By Edward Hujsak.
Stanley backed the boxy, twelve seat, trans-orbit packet slowly away from its berth on the orbital Amazon fulfillment station. He jockeyed the craft to the propellant storage outrigger where an array of fluid and gas tanks were secured like tits on a hog and “gassed up.” He checked the system status board on his craft, then punched in the coordinates for US Station 12, a quarter orbit distant from his present location. Stanley was a skilled pilot and the orbital mechanics for transfer within the orbit had become second nature, but this time he wasn’t taking any chances. He would let the Orbital Positioning System (OPS) determine a least-energy route. It was his final mission, and considering the value of the payload at Station 12, it was understandable. Stanley hoped that Julia would be packed and ready for departure. He hadn’t heard from her recently. Busy winding things up, he thought. He turned on a Mozart recording and relaxed. The proximity beacon at Station 12 would wake him, should he fall asleep.
The Third Presence in space began at about the time the International Space Station was abandoned. Russia peeled off its modules to establish its own smaller station, and NASA maneuvered the remaining part of the station into a fiery trail that ended in the Pacific Ocean.
At the same time, China, Russia and the United States concluded independently that the answer to a robust presence in space is in a community of small stations, about the size of the original Skylab. They would occupy the same 500 mile orbit. They would be turnkey stations to avoid years of expensive orbital assembly time and weigh within the lift capability of heavy lift rockets under construction in Russia, China and the United States. The stations would be styled for various purposes – research and development, manufacturing, hospitals, observation and tourist destination. All would be serviced by a common orbital fulfillment center, which , in addition to providing food and supplies, berthed a fleet of transfer craft called packets, designed to both provision the stations and return materials, trash and waste to the center for deorbiting to Earth.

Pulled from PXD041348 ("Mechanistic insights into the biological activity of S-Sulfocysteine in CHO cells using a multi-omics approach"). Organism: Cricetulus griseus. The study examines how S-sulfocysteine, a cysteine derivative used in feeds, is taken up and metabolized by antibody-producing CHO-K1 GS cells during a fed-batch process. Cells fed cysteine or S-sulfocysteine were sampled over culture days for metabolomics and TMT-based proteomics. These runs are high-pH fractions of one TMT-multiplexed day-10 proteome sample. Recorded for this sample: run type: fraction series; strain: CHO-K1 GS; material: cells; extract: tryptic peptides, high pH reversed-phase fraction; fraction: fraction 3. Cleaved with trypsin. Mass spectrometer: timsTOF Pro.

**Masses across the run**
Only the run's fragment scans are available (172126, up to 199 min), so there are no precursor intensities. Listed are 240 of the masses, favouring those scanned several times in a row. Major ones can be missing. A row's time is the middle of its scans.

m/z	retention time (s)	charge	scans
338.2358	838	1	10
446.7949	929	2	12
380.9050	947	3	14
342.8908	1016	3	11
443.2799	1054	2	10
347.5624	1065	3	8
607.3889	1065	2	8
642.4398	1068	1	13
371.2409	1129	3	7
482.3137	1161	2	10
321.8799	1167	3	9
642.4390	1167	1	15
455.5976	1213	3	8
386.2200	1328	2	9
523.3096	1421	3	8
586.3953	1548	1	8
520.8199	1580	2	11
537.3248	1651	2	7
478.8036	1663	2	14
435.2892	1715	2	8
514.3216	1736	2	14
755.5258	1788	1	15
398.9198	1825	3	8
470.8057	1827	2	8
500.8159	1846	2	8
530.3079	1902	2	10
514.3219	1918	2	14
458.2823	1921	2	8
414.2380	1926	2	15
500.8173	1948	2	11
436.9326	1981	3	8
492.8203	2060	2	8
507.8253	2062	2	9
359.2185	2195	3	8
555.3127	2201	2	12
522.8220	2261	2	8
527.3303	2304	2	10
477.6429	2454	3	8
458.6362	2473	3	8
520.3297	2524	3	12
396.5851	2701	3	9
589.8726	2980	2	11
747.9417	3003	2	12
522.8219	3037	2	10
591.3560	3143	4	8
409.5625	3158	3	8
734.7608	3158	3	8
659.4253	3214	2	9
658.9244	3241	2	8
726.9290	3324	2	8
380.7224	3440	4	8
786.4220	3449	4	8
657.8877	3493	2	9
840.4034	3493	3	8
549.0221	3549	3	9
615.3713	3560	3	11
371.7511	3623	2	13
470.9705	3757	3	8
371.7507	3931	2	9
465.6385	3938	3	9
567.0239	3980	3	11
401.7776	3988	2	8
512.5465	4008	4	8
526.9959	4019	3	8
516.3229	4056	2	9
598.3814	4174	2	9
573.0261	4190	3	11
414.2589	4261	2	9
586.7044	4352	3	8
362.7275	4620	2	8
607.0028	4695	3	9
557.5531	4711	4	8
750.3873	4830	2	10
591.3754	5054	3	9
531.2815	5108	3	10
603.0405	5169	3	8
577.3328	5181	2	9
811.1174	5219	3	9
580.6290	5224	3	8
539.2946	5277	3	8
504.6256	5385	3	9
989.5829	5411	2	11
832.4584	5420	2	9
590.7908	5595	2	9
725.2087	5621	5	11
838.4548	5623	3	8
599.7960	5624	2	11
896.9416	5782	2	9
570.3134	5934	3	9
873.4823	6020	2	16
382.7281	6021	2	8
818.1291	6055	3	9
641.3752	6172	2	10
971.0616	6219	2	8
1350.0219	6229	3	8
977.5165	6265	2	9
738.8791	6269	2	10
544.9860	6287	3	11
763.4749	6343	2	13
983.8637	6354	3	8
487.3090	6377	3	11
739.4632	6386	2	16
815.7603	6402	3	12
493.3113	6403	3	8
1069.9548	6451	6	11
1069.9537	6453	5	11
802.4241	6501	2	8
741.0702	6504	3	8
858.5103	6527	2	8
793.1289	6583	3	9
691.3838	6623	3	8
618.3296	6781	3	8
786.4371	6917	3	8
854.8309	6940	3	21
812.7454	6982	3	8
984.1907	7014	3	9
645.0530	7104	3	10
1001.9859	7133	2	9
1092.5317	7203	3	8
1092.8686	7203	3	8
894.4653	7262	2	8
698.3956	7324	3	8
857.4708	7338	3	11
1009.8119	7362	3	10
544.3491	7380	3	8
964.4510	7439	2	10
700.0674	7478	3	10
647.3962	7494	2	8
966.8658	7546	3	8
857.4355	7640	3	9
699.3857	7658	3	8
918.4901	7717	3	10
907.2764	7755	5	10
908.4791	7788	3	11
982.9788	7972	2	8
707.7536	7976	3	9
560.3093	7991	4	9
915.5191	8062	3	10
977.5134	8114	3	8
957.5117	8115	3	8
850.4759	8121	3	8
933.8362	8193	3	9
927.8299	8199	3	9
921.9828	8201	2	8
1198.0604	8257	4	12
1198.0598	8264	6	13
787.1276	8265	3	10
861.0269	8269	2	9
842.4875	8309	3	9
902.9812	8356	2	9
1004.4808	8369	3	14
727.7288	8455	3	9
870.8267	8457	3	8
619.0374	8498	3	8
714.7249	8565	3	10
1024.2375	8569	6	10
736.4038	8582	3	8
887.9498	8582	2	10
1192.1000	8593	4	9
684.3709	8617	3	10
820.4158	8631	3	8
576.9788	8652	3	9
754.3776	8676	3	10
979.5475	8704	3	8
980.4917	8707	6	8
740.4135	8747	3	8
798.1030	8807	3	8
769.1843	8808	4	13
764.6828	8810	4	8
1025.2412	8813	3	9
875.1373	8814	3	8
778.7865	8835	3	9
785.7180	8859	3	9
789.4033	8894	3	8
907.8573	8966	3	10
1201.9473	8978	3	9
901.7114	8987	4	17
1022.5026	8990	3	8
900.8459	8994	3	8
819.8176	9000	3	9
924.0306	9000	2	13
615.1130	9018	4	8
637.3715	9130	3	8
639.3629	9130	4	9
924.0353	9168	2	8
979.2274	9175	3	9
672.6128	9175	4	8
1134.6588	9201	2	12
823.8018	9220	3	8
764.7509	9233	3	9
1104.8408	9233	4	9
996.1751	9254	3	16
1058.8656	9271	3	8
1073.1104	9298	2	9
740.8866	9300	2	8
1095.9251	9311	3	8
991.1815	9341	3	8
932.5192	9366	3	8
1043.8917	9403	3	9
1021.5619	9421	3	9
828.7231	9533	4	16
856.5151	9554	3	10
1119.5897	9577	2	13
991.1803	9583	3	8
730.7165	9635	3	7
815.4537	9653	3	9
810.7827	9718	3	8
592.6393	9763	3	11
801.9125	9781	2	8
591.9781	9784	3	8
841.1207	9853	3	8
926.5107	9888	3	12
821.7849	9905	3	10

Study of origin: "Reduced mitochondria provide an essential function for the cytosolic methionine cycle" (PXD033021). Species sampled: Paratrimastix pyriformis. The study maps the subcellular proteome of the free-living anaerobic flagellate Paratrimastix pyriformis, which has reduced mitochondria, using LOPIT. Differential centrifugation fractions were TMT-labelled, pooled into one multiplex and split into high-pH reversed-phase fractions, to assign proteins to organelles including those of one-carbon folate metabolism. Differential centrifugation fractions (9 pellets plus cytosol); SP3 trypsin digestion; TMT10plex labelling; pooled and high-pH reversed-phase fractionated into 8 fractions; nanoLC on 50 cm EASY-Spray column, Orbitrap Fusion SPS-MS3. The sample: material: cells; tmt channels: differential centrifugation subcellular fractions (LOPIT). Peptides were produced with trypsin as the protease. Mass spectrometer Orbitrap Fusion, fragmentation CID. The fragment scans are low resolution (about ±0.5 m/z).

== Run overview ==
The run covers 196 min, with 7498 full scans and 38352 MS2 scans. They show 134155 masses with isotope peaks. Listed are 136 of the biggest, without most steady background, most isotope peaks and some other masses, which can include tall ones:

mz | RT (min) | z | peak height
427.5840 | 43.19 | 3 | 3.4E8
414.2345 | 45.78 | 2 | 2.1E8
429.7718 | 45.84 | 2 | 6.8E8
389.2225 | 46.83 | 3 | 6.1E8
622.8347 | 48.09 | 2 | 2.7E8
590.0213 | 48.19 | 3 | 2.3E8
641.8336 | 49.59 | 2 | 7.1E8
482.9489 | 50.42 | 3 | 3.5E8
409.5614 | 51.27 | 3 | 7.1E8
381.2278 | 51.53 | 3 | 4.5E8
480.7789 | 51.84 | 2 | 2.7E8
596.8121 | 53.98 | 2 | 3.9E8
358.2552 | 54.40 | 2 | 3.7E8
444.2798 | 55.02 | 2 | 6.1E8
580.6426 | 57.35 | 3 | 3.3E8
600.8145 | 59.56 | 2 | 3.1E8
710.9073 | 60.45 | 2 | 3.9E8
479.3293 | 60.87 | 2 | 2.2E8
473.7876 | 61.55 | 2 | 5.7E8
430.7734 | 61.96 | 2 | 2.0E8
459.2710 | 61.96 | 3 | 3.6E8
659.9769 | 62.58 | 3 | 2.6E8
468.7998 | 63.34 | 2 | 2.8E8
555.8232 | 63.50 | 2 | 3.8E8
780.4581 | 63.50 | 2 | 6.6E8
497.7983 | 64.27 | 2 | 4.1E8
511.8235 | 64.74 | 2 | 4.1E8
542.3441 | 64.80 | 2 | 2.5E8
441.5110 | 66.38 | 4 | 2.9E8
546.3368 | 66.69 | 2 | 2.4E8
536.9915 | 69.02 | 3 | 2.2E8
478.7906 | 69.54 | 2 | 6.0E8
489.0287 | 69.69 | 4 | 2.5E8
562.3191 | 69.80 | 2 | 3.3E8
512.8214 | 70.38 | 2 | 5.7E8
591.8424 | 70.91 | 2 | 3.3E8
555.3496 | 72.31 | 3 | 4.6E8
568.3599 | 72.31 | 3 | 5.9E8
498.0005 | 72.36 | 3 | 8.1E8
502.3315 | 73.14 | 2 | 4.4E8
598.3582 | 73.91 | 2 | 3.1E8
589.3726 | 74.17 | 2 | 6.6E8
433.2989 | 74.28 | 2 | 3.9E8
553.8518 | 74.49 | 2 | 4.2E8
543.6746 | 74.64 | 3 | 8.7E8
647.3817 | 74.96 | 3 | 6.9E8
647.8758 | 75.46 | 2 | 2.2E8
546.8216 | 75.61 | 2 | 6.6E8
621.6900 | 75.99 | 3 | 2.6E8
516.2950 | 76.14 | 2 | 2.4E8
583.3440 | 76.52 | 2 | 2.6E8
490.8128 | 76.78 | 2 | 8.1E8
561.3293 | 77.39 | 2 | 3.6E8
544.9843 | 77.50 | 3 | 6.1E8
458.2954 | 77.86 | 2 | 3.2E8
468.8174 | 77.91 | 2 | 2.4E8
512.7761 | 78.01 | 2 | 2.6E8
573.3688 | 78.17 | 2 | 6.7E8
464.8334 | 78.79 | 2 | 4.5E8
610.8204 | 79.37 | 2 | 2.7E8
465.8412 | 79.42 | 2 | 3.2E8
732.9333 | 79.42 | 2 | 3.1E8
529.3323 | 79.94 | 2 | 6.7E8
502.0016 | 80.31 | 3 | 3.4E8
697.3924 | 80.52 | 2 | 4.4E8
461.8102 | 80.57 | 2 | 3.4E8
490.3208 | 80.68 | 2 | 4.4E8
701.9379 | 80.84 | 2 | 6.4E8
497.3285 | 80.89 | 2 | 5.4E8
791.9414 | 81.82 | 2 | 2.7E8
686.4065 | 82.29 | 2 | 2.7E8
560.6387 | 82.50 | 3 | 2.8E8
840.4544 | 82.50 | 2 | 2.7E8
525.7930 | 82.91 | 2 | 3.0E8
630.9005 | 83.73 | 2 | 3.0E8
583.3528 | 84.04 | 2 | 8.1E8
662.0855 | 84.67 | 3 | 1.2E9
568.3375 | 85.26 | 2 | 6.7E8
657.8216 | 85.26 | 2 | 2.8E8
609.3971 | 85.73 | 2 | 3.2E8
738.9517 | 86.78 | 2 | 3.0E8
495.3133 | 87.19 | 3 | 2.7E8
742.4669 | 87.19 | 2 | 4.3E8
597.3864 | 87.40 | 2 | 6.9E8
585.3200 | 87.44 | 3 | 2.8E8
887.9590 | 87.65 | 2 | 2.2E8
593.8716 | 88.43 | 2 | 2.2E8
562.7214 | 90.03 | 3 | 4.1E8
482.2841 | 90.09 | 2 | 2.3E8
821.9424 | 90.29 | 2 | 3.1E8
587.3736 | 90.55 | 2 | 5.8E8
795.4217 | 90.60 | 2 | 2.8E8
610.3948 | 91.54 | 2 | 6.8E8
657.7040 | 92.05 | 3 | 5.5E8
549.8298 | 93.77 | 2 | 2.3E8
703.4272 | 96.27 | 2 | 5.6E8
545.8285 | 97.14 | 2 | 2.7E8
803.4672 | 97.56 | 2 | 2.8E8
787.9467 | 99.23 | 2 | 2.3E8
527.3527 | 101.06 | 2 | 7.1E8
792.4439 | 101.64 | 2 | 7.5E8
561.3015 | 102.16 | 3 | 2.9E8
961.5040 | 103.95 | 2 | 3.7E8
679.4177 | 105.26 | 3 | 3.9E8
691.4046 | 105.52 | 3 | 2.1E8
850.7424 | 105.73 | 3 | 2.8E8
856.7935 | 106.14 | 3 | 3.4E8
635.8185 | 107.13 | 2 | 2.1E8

Earth to orbit routine transfer was solved by the successful development of Skylon by the English firm, Reaction Engines. Two were built. Each made a bi-weekly trip to the fulfillment center, carrying material, passengers and propellants.
Skylon 1, presently being loaded for the return trip to Earth, was due to depart within twenty-four hours. Stanley gave little thought to the likely tumultuous reception upon Skylon’s next arrival at Cape Canaveral. We’ll just have to wing it, he’d said to Julia.
Stanley became aware that he was closing in on Station 12 when an audio warning began beeping. Still, he had nothing to do, as docking and securing were fully automated.
Julia was waiting just inside, fully suited for the trip except for head gear. She was surrounded by smiling well-wishers, aware they were taking part in an historic event.
Julia smiled as she handed Stanley a transparent acrylic box in which Stanley junior lay snuggled, fast asleep, wrapped in a soft blanket – the first baby born in space.
EDWARD HUJSAK is a rocket engineer turned writer, artist, sculptor, and builder of fine furniture and musical instruments. A chemical engineering graduate of the University of New Hampshire, Edward worked on propulsion systems at General Dynamics during development of the Atlas and Centaur rockets. He was propulsion engineer on John Glenn’s famous orbital flight and served as chief of preliminary design at General Dynamics Astronautics Division for ten years, accumulating more than a dozen patents in the aerospace field. Edward is the author of eight published books and has written commentaries for a variety of journals and magazines, including Spaceflight, Space News, Machine Design, San Diego Reader and MAKE magazine. He lives in La Jolla, California.